Fostering Creative Thinking and Problem Solving

By: Glenda Lofton, Ph.D.

Oct 15, 2019

As an educator, I feared that we were developing students who were recorders and reproducers, rather than thinkers and producers.  A story by Helen Buckley entitled “The Little Boy” summarized what I often saw in the classroom.  It tells of a little boy who went to a big school.  One morning when he had been in school for a while, “the teacher said, ‘Today we are going to make a picture.’  ‘Good!’ thought the little boy.  He liked to make pictures. He could make all kinds: lions and tigers, chickens and cows, trains and boats, and he took out his box of crayons and began to draw. But the teacher said, ‘Wait! It is not time to begin!’ And she waited until everyone looked ready.  ‘Now,’ said the teacher, ‘we are going to make flowers.’  ‘Good!’ thought the little boy. He liked to make beautiful ones with his pink and orange and blue crayons.  But the teacher said, ‘Wait! I will show you how.’ And she showed everyone had to make a flower. And it was red with a green stem…The little boy looked at the teacher’s flower; then he looked at his own flower.  He liked his flower better than the teacher’s, but he did not say this.  He just turned his paper over and made a flower like the teacher’s.  It was red with a green stem.”  As might be expected, “Pretty soon the little boy learned to wait, and to watch, and to make things just like the teacher.  And pretty soon he didn’t make things of his own anymore.”  Then the little boy moved to another school, “and the very first day he was there, the teacher said, ‘Today we are going to make a picture.’ ‘Good!’ thought the little boy, and he waited for the teacher to tell him what to do.  But the teacher didn’t say anything; she just walked around the room.  When she came to the little boy, she said, ‘Don’t you want to make a picture?’ ‘Yes,’ said the little boy, ‘What are we going to make?’ ‘I don’t know until you make it,’ said the teacher.”  The little boy seemed amazed when the teacher told him he could make the picture anyway he liked and any color. “If everyone made the same picture, and used the same colors, how would I know who made what, and which was which?’ ‘I don’t know,’ said the little boy, and he began to make a red flower with a green stem.”                

Events like this had such an impact on me that I did my doctoral dissertation on helping students become creative thinkers and problem-solvers.  Since then, I have learned that an individual’s creativity and problem-solving ability is diminished not only in our schools but in the workplace as well.  One of my favorite examples occurred when Bret Lofton was a student working as a temporary for a moving company.  (Yes, his dad started him in the business early.) His coworker, who had been working there for a long time, directed Bret to pick up a huge mattress and put it in a cardboard box.  Bret looked at the mattress, and he looked at the box, and he said, ‘Instead of lifting this heavy mattress, why don’t we just slide the box over the mattress?  The coworker turned red and replied, “This is the way we’ve always done it, and this is the way we’re going to do it!”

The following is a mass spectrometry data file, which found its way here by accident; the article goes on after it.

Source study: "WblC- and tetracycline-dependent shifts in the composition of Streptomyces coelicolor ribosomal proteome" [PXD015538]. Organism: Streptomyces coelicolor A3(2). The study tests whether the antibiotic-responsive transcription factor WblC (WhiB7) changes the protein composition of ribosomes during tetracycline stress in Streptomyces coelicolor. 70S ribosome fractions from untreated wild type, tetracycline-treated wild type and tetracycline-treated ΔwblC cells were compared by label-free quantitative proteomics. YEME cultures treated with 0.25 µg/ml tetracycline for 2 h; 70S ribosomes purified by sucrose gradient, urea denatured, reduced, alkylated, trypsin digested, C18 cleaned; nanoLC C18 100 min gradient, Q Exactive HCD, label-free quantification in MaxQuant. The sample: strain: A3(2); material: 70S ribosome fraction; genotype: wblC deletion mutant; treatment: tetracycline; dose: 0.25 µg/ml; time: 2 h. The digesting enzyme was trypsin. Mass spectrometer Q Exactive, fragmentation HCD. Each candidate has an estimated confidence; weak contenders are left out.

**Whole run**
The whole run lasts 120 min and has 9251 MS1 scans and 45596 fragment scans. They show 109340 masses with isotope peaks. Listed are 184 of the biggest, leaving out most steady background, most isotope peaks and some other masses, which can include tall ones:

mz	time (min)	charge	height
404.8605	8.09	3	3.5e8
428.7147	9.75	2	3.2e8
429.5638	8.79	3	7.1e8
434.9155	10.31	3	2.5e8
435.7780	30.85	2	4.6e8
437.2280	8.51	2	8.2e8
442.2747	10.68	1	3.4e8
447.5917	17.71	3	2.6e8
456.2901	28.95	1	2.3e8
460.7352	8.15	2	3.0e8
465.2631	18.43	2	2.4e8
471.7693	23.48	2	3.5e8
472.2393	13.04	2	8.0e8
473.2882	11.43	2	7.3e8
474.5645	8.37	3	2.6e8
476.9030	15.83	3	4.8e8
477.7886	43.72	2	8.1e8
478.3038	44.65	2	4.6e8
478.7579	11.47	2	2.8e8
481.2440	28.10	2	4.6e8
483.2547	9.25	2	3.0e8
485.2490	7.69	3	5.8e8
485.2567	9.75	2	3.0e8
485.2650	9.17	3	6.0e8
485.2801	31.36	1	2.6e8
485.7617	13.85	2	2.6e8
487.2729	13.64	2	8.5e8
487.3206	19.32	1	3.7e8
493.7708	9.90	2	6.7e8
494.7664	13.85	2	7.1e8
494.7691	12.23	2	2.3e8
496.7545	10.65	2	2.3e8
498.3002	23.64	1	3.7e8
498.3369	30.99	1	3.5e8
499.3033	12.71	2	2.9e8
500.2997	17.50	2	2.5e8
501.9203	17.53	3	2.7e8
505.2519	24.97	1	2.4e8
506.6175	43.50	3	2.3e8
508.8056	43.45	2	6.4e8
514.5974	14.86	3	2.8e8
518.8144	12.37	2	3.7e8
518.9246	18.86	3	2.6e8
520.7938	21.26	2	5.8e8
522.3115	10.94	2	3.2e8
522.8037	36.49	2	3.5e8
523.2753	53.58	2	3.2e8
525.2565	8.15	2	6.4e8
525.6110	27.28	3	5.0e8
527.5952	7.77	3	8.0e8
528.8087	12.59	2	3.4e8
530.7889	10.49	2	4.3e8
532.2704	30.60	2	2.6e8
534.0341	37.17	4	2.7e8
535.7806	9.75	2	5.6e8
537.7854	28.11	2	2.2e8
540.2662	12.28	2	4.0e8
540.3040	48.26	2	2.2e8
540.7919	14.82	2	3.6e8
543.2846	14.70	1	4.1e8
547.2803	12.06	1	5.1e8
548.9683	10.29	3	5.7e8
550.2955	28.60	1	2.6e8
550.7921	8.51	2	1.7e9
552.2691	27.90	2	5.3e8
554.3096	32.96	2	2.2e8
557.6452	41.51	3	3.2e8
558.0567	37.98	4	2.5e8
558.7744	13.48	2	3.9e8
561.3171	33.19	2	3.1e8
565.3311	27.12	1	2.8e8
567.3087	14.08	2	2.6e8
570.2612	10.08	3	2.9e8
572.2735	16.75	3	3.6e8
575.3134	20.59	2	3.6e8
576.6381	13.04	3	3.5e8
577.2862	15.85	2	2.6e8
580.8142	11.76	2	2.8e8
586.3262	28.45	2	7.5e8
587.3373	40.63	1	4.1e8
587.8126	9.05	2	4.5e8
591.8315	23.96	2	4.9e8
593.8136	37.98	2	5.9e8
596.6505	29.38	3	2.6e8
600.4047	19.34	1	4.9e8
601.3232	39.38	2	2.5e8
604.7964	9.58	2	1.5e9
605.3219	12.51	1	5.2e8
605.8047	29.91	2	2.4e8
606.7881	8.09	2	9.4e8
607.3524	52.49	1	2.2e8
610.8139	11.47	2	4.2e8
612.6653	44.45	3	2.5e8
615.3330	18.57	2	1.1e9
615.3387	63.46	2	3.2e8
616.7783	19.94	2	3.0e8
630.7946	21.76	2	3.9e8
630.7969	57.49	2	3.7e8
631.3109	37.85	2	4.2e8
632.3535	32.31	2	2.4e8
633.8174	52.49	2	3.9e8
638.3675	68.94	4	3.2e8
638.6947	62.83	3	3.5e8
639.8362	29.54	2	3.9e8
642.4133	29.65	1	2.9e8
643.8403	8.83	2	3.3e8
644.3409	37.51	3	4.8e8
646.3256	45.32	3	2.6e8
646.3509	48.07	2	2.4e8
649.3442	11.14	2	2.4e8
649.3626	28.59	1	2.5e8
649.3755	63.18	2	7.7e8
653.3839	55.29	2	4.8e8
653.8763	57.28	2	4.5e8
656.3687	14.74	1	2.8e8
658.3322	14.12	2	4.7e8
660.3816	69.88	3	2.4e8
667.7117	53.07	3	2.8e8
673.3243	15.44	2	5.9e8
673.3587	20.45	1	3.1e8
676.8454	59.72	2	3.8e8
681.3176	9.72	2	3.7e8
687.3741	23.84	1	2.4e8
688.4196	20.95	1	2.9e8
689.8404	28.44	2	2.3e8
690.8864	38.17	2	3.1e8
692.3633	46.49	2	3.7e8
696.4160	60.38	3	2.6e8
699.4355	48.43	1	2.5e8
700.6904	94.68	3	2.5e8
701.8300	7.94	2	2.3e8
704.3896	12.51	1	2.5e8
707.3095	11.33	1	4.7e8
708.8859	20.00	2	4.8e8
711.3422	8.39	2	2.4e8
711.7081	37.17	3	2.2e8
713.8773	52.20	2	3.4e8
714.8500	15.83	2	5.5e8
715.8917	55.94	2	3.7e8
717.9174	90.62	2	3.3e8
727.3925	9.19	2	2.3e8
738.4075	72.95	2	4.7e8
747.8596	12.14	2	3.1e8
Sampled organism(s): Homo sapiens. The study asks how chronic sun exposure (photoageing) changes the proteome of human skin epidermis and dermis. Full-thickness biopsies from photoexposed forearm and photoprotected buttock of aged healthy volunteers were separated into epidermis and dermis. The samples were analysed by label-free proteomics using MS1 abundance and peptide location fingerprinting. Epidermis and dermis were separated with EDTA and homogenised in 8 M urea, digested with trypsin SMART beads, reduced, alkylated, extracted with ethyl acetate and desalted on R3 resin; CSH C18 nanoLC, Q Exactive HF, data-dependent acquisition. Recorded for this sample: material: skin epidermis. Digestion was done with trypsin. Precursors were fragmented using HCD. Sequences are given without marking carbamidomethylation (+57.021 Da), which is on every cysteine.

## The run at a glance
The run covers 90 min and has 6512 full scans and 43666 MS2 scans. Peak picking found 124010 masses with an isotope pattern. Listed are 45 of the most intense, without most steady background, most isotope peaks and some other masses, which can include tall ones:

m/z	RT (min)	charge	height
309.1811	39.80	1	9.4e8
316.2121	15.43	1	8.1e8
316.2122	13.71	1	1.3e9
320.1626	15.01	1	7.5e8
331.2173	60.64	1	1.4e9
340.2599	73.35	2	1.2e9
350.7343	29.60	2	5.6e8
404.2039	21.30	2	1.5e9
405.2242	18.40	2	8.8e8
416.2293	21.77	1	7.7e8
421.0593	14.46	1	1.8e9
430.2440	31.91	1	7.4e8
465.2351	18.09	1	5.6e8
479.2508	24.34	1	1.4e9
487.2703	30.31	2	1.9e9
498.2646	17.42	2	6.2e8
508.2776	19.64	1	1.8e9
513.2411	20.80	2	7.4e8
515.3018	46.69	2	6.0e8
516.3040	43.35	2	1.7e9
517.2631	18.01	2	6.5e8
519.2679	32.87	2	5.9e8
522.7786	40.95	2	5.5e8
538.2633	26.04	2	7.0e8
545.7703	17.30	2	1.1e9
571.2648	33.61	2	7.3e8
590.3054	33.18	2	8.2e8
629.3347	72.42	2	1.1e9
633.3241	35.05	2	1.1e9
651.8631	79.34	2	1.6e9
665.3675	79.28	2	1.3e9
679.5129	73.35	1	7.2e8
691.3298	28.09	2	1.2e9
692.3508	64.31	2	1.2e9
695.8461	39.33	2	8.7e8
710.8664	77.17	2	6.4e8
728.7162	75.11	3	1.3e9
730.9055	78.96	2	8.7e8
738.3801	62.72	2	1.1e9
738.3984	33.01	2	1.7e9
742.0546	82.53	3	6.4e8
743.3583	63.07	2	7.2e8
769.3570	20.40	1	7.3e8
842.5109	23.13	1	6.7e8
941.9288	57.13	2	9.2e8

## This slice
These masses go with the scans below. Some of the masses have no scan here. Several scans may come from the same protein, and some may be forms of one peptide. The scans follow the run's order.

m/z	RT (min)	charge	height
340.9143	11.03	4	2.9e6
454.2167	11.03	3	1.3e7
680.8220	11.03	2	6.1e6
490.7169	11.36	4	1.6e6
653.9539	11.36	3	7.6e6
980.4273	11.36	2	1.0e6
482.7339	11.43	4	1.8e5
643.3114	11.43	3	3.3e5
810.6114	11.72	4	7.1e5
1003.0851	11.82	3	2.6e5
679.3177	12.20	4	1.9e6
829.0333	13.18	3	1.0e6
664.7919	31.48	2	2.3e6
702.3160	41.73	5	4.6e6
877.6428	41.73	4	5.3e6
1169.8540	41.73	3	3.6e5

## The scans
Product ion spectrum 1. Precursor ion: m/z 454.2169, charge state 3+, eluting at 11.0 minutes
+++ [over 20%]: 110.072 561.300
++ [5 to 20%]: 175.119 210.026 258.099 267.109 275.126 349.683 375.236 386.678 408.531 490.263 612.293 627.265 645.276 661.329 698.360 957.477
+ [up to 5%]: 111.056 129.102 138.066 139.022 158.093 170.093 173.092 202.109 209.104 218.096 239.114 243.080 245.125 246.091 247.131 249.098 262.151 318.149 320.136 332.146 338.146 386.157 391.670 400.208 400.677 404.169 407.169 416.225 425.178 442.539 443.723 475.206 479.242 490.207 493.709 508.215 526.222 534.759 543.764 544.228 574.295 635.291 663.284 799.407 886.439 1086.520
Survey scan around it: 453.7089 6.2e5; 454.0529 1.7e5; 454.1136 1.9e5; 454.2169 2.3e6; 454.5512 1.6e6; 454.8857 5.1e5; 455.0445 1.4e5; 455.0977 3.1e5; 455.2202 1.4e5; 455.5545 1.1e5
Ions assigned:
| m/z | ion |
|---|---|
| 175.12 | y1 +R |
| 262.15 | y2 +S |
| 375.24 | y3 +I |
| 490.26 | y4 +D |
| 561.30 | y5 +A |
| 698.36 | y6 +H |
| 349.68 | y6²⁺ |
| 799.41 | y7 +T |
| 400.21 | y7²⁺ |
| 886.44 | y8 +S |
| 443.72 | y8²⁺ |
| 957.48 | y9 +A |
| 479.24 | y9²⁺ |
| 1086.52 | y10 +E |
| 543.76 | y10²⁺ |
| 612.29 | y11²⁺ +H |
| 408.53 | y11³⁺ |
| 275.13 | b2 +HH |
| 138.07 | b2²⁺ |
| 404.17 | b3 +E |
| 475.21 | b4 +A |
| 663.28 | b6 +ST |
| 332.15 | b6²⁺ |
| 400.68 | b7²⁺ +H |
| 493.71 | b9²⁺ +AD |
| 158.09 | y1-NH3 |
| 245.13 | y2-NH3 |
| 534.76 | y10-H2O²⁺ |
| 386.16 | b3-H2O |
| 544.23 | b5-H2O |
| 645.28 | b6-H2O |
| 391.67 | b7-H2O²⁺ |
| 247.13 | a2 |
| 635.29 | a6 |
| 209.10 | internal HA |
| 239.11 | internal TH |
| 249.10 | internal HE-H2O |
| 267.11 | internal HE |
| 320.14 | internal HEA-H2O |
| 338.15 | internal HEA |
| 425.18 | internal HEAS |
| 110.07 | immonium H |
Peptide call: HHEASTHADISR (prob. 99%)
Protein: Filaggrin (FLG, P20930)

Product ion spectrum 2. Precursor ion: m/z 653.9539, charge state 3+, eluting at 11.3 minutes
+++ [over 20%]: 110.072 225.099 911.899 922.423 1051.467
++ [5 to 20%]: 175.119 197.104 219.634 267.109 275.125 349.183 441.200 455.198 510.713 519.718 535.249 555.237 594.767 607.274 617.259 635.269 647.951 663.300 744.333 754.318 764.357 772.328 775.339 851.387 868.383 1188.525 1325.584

Thankfully, there is a growing awareness in our nation today on the importance of developing creativity in our schools and in the workplace. In February, Educational Leadership, one of the journals I receive monthly, was devoted to the topic of creativity.  As one writer pointed out, “Human societies have always benefited from great innovators…and entrepreneurs, who have brought scientific discoveries, technological advancements, arts, music, literature, wealth and prosperity…Today, human societies have arrived at a point when creativity and entrepreneurship have become a necessity for almost everyone if we are to continue to prosper.” (Zhao, 2013)                

Are you fostering the creativity and problem-solving ability of your coworkers?  Tommy Lofton has always believed, and likes to quote General Patton, “Tell people what to do and not how to do it, and they will amaze you with their ingenuity.”                

About Lofton: Founded in 1979, Lofton Services offers clients the best of all worlds. We provide the responsive, personal service and flexibility of a small local firm while having the technology, resources, and infrastructure to deliver the benefits of the biggest players in our industry. Lofton Staffing can deliver the right people, with the right skills, right when you need them. Celebrating 40 years in staffing excellence! Contact us today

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